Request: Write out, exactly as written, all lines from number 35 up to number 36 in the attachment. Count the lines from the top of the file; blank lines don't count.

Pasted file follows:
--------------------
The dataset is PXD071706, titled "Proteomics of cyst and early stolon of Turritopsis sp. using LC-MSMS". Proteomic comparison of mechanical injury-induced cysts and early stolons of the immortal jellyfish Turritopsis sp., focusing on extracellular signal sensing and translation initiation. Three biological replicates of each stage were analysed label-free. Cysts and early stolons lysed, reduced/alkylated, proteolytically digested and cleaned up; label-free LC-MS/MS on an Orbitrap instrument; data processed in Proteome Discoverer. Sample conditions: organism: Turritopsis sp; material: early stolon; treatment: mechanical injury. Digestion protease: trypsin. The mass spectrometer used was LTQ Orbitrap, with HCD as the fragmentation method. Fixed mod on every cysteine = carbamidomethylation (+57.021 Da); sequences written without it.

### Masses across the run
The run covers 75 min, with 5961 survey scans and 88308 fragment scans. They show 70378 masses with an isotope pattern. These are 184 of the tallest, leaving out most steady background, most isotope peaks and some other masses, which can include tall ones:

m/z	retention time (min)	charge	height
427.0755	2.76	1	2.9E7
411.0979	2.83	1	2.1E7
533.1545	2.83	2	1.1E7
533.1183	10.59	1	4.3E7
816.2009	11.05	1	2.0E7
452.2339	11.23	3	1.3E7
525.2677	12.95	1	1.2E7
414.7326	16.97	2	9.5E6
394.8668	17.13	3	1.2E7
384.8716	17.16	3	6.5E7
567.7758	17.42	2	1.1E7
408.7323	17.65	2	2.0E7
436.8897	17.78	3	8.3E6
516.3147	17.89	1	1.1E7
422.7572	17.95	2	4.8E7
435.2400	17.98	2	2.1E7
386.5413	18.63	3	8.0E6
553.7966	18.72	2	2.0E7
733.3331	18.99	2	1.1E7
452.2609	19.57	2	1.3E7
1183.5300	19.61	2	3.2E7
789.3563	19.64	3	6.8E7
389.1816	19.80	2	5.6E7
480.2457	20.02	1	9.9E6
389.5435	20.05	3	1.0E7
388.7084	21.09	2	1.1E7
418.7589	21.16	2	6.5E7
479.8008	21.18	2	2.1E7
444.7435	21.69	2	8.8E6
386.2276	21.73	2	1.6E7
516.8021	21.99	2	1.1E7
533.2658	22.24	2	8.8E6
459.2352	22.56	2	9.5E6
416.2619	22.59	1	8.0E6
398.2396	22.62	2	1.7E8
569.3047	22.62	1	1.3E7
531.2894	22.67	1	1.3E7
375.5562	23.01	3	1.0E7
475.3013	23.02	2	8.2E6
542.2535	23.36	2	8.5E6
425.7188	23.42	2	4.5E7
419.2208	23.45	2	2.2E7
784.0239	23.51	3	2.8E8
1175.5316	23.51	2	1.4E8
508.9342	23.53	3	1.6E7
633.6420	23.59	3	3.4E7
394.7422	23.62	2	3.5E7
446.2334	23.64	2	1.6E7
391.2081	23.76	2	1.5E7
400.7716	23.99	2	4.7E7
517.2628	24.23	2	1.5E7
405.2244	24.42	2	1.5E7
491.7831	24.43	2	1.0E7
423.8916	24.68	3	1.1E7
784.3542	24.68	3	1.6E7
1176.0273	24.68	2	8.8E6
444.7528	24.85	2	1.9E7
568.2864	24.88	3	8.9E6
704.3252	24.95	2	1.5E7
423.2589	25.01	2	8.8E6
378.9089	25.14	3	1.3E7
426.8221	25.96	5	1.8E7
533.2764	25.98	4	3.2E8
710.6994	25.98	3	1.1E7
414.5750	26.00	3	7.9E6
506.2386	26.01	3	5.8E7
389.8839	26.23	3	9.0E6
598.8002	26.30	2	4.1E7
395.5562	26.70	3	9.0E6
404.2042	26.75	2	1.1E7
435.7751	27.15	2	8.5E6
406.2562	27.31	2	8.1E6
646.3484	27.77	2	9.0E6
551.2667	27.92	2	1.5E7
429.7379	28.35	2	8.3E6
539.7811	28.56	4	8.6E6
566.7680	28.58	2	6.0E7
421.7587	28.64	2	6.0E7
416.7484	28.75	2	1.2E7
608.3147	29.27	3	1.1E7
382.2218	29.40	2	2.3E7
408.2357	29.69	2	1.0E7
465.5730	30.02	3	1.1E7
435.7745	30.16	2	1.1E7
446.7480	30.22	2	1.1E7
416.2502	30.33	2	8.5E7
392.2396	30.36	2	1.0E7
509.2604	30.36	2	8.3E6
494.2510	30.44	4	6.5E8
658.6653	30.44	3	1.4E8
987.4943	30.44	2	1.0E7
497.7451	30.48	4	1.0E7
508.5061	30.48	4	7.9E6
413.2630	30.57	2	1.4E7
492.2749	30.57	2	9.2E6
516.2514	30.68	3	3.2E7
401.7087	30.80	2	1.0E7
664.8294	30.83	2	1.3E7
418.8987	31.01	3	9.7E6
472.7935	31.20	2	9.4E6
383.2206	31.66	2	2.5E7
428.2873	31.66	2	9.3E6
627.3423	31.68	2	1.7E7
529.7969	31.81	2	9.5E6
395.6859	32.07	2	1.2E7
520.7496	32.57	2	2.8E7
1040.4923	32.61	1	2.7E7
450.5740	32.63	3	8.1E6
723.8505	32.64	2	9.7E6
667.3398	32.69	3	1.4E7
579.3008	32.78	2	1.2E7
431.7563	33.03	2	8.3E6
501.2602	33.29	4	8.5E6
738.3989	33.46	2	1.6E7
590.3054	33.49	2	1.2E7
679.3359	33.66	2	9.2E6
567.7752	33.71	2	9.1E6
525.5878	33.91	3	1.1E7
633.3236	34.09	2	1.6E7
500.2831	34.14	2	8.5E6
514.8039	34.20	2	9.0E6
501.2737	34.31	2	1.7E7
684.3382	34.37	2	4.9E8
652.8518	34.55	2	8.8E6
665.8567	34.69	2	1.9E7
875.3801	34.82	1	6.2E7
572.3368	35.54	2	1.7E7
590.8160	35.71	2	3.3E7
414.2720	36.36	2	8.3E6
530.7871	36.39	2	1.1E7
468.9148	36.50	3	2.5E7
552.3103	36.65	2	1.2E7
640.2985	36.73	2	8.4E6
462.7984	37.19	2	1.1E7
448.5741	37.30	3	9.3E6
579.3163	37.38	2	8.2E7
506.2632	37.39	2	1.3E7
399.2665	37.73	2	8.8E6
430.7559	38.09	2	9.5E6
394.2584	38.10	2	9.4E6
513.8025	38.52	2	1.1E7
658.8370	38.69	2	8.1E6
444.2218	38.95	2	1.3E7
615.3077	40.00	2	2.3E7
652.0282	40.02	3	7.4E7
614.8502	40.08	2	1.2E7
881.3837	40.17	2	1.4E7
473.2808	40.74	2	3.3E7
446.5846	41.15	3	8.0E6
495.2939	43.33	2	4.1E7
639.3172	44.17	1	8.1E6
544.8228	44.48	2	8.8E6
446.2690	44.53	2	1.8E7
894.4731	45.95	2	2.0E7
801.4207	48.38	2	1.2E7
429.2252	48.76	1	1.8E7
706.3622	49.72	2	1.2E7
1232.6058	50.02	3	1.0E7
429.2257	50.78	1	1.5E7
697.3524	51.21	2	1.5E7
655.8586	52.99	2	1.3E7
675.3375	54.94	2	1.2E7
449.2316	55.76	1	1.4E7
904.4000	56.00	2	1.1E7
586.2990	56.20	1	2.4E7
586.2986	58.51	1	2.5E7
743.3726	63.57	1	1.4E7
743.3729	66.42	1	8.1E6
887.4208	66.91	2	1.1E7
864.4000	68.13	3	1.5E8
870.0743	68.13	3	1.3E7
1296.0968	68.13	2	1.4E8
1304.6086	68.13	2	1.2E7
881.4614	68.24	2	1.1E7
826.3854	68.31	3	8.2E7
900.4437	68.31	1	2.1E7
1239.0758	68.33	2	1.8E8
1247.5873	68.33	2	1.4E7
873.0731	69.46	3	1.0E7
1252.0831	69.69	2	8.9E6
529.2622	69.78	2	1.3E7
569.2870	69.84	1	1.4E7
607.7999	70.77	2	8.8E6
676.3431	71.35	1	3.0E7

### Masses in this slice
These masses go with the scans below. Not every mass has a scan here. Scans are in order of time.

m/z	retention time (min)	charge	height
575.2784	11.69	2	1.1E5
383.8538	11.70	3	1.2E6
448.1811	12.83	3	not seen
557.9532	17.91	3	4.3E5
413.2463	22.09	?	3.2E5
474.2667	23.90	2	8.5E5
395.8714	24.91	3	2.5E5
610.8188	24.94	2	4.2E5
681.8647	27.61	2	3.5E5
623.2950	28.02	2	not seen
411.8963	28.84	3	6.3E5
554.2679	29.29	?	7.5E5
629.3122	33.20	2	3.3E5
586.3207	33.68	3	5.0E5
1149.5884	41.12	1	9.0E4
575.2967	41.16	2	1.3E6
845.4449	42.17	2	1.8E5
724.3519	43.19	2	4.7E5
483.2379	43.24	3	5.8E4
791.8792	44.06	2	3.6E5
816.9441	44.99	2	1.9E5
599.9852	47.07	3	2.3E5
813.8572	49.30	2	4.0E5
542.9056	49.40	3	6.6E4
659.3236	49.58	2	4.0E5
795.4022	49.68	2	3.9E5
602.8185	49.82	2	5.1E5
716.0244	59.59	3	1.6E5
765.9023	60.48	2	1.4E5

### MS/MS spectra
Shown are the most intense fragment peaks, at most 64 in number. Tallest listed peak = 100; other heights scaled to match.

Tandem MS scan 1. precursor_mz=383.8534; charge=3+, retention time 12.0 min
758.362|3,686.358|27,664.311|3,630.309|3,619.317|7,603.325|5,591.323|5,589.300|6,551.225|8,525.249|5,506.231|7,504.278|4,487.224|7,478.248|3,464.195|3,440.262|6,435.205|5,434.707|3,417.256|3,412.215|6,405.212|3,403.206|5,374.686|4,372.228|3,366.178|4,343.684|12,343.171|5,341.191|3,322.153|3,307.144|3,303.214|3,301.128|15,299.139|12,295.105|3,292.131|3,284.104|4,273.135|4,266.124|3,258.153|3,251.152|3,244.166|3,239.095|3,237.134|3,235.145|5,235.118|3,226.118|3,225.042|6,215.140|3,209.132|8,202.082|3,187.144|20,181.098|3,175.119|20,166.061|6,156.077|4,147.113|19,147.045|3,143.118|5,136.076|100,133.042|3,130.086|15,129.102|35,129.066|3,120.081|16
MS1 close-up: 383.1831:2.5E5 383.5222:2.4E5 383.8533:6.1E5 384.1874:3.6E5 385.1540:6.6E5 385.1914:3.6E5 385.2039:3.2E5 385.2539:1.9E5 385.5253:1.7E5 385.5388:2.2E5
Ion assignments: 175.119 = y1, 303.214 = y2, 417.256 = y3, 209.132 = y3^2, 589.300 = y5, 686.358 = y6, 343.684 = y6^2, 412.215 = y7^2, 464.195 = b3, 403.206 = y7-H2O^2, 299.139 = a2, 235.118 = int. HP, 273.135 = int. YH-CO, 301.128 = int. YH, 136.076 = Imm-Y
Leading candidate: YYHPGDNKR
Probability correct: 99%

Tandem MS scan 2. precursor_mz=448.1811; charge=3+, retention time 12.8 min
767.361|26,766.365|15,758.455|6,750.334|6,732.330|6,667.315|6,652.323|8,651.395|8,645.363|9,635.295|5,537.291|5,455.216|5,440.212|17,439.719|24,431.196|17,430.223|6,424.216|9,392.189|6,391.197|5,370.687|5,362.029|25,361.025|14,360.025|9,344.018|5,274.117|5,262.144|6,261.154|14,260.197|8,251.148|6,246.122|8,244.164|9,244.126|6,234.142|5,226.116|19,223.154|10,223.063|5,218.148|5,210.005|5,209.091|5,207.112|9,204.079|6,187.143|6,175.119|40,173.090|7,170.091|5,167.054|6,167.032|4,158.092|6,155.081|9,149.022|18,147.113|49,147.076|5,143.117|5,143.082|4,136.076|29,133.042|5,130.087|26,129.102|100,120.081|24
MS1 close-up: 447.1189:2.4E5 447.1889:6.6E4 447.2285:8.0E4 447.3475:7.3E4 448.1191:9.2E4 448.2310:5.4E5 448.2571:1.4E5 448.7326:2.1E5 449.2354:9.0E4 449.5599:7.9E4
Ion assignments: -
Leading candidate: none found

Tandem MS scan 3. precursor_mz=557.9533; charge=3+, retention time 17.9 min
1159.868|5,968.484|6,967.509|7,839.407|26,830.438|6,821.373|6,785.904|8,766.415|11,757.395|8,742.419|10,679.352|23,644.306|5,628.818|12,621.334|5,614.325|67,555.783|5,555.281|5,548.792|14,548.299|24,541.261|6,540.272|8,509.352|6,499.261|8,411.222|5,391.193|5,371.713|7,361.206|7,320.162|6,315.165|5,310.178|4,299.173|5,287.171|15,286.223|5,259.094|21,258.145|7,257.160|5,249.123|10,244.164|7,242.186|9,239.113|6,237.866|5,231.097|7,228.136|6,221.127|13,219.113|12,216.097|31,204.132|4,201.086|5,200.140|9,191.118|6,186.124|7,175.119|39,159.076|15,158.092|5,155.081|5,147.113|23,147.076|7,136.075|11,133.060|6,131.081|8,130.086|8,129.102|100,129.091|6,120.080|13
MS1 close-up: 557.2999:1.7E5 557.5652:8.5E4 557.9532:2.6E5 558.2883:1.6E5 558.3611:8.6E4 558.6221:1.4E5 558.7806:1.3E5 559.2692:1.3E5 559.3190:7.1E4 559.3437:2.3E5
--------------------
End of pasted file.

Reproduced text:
516.8021	21.99	2	1.1E7
533.2658	22.24	2	8.8E6